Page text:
the dfeh dispute resolution division n.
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  1. THE DFEH DISPUTE RESOLUTION DIVISION How DFEH Mediation Works and Why You Should Try It ! • Presented by the Department of Fair Employment and Housing •

  2. Overview of DFEH Mediation Programs All are cost free! • Housing Mediation Program • Volunteer Employment Mediation Program • Attorney | Mediator Program • All complaint types, regardless of law or protected basis • Voluntary mediation and mandatory dispute resolution

  3. Mediation Confidentiality and Firewall • Everything that transpires during mediation is confidential. (Evidence Code section 1119.) • All participants, including the mediator, sign a confidentiality agreement. • Mediators have no access to DFEH investigative files. • Information the mediators learn about a case comes from the mediation participants.

  4. Attorney | Mediator Program The DFEH’s Attorney | Mediators are trained professionals who are true neutrals. • Hired for the sole purpose of mediating DFEH complaints. • Two former administrative law judges. • One former private arbitrator. • Four with current private mediation practices.

  5. Pathways to Mediation • The Department may offer the parties to a complaint filed for investigation the opportunity to mediate the complaint before investigation commences (“pre-investigation” voluntary mediation). • The Department may also require parties to participate in mandatory dispute resolution when the DFEH has decided to file a civil complaint. (Government Code sections 12965 & 12981.) • One or both parties to a complaint filed for investigation also may request voluntary mediation at any time.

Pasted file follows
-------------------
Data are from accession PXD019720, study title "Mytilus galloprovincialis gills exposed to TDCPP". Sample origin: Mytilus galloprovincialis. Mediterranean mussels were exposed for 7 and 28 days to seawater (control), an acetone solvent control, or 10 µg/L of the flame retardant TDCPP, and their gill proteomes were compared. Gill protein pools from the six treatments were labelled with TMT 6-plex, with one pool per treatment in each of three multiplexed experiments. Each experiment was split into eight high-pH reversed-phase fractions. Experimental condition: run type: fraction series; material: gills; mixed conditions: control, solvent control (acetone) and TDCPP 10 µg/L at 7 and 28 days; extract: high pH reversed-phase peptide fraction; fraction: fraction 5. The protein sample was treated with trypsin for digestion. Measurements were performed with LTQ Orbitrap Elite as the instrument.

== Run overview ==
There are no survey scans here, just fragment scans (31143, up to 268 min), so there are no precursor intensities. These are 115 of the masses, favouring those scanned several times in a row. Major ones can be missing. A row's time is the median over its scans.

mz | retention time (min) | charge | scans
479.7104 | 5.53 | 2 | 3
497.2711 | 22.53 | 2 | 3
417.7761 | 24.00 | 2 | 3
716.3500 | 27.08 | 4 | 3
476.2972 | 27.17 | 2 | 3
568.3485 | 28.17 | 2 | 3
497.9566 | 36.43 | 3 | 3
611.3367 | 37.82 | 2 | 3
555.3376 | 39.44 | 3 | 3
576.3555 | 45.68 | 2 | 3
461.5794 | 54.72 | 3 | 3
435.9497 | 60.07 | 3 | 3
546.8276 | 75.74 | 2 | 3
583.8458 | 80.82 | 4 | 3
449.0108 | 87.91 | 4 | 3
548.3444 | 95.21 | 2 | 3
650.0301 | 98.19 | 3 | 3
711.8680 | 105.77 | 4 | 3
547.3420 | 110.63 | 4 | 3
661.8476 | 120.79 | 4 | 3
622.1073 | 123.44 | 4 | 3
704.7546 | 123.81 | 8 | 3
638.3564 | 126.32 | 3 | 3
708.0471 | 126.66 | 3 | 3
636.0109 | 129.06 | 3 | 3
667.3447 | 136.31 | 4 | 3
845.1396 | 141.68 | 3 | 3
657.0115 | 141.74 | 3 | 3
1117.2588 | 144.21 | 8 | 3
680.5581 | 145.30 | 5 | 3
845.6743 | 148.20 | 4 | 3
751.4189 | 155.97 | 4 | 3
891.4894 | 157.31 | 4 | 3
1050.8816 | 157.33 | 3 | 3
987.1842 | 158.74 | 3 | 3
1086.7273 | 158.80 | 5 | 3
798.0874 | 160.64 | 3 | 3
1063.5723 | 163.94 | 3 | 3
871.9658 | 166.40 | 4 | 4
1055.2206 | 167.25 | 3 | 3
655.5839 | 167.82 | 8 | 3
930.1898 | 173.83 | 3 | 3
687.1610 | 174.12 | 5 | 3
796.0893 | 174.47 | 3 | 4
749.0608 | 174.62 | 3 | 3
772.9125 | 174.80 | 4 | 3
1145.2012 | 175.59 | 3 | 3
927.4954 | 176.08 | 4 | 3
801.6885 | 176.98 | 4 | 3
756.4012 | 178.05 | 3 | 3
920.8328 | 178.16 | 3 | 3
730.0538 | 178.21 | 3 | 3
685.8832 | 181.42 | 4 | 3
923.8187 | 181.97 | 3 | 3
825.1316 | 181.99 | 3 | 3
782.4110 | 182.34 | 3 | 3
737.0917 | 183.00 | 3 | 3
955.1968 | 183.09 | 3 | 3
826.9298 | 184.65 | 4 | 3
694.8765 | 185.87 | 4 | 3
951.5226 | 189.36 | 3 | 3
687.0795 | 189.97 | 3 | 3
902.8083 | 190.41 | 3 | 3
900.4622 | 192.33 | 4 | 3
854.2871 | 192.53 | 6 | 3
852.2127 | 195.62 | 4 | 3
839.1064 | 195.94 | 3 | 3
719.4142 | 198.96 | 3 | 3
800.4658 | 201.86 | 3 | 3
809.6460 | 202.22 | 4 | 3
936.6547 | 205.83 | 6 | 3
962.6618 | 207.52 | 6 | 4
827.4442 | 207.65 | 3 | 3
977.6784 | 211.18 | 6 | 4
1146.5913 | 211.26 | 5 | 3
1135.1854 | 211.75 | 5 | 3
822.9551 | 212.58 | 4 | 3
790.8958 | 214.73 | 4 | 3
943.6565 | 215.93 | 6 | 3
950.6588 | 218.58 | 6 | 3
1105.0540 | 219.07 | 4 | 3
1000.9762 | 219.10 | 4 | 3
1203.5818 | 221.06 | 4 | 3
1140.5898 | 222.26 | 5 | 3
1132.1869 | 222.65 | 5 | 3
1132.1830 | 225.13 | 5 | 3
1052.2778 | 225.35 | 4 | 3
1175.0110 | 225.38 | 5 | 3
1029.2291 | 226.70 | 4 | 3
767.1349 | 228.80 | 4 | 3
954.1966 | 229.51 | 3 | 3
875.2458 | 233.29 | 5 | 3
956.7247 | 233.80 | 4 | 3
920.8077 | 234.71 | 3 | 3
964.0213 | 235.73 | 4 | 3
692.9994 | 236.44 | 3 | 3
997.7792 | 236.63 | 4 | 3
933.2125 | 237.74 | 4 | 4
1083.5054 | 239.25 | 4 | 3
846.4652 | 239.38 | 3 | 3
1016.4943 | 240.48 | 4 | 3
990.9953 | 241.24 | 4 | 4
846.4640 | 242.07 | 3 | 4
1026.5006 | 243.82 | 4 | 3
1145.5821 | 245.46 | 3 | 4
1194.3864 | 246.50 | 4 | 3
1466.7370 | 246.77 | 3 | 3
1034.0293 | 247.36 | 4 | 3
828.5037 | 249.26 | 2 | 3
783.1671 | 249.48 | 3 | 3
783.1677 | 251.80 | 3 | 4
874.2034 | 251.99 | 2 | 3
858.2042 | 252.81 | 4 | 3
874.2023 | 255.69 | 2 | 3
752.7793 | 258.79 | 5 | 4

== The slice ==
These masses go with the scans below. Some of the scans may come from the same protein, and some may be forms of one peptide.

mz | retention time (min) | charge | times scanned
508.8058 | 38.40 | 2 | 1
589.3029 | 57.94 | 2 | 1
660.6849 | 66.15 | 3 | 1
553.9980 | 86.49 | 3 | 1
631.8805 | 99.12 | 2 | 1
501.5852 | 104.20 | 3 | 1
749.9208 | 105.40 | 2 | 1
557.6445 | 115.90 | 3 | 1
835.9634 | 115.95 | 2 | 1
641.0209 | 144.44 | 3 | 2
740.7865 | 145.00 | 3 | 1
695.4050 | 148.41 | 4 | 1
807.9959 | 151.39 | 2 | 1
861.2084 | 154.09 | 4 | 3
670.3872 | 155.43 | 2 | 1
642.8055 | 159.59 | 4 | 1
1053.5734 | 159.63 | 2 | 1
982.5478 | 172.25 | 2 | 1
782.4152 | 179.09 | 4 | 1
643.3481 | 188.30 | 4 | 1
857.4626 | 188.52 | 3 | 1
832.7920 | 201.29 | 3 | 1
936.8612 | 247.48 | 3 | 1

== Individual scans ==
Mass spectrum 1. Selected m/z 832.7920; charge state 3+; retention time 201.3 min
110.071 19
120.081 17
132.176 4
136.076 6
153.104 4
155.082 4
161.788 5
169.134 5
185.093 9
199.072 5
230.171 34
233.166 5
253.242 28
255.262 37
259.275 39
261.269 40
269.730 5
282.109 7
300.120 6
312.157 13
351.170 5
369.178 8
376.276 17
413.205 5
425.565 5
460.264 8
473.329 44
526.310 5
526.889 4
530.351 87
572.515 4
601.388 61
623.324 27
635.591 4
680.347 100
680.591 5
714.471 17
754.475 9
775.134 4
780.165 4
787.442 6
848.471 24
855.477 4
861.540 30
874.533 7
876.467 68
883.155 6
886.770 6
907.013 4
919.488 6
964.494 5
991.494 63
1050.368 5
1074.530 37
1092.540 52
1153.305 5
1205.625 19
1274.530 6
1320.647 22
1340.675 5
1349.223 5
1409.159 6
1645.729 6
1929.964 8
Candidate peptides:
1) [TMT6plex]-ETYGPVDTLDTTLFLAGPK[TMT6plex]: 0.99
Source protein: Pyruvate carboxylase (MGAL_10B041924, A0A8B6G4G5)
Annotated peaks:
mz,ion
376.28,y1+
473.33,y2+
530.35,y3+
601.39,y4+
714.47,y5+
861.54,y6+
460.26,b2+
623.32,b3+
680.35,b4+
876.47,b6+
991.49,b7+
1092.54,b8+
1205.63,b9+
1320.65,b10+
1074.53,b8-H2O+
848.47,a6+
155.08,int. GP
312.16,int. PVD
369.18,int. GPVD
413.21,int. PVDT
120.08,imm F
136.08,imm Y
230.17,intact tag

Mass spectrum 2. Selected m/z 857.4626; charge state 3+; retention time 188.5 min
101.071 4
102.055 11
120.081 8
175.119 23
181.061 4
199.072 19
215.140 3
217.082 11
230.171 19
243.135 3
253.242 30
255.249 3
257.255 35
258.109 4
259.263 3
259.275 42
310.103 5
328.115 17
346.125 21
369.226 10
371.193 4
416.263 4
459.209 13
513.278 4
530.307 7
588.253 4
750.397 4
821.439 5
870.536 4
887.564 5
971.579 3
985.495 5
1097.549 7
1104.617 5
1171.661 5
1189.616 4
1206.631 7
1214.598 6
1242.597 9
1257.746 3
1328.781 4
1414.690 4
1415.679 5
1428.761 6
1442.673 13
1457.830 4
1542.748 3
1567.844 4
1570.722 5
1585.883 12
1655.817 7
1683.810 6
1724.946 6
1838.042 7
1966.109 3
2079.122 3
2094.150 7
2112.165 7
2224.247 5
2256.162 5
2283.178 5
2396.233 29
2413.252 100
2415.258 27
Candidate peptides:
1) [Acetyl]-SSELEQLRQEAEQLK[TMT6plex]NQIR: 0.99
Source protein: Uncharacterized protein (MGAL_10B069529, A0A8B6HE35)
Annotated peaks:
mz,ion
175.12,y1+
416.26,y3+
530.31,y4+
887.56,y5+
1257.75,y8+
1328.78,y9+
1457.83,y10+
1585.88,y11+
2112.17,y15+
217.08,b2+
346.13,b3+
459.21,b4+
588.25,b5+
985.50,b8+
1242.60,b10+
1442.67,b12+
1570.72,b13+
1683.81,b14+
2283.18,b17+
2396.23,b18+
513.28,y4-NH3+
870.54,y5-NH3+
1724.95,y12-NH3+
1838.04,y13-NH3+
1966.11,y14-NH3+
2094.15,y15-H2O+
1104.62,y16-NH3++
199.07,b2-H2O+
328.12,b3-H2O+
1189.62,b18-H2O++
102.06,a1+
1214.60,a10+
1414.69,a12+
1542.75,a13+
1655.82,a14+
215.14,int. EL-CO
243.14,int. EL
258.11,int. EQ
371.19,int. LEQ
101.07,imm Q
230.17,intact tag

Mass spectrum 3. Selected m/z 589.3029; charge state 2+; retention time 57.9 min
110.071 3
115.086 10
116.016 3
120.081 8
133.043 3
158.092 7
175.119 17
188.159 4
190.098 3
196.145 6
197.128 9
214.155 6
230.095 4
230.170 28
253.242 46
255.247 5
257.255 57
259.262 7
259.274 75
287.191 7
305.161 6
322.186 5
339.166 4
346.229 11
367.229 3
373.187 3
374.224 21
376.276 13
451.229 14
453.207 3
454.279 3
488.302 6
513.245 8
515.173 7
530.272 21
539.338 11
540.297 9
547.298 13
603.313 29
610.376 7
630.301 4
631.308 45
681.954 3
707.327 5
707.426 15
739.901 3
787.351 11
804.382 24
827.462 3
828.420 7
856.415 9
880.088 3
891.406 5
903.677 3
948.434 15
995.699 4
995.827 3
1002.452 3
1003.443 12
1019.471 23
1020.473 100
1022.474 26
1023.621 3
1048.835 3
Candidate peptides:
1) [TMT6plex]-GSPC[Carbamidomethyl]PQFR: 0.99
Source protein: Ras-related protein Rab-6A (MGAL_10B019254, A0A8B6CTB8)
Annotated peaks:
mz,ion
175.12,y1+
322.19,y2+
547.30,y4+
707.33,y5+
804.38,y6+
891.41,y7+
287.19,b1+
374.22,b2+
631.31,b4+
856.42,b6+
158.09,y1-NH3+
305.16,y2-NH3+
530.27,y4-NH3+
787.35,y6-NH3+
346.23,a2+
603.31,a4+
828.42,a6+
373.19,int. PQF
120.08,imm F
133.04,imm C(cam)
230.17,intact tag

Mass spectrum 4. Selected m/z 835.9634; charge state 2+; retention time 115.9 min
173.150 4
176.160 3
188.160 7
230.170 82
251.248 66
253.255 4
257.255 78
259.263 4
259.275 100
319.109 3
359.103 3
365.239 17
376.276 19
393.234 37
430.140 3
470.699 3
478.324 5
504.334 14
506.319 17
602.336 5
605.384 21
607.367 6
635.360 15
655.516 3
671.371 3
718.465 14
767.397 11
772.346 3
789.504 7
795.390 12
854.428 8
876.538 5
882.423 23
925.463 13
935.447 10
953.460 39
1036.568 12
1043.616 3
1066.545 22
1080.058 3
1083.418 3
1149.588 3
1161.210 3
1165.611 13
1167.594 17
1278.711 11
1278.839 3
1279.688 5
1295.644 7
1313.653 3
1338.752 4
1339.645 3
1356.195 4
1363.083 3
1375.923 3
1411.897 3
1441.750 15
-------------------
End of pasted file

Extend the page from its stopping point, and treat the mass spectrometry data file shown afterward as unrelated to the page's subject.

6. Voluntary Mediation • Primarily pre-investigation, but also available during and sometimes after investigation. • If pre-investigation, not attended by a representative of the Department’s Enforcement or Legal Divisions. • Parties may have counsel if they like, but representation is not required. • Family member or friend may accompany and participate with the complainant. • Any agreement reached is an agreement between the parties and is confidential.

  7. If I Decide to Mediate, When Is My Response Due? • While a pre-investigation complaint is with the Dispute Resolution Division, the requirement to submit a response to the complaint is temporarily suspended. • If mediation is declined or is unsuccessful, a response must be provided to the Department no later than twenty-one days after the date the Department notifies the respondent in writing that a response is due.

  8. Voluntary Post-Investigation Mediation • The Department may offer, or one or both of the parties may request, mediation during or after investigation is complete. • Attended by a DFEH Staff Counsel or Graduate Legal Assistant who represents the Enforcement Division. • If settlement is not reached and the DFEH prosecutes, matter is assigned to a different Staff Counsel to prosecute. • Any agreement reached is an agreement between the parties, which the DFEH does not sign, and is confidential.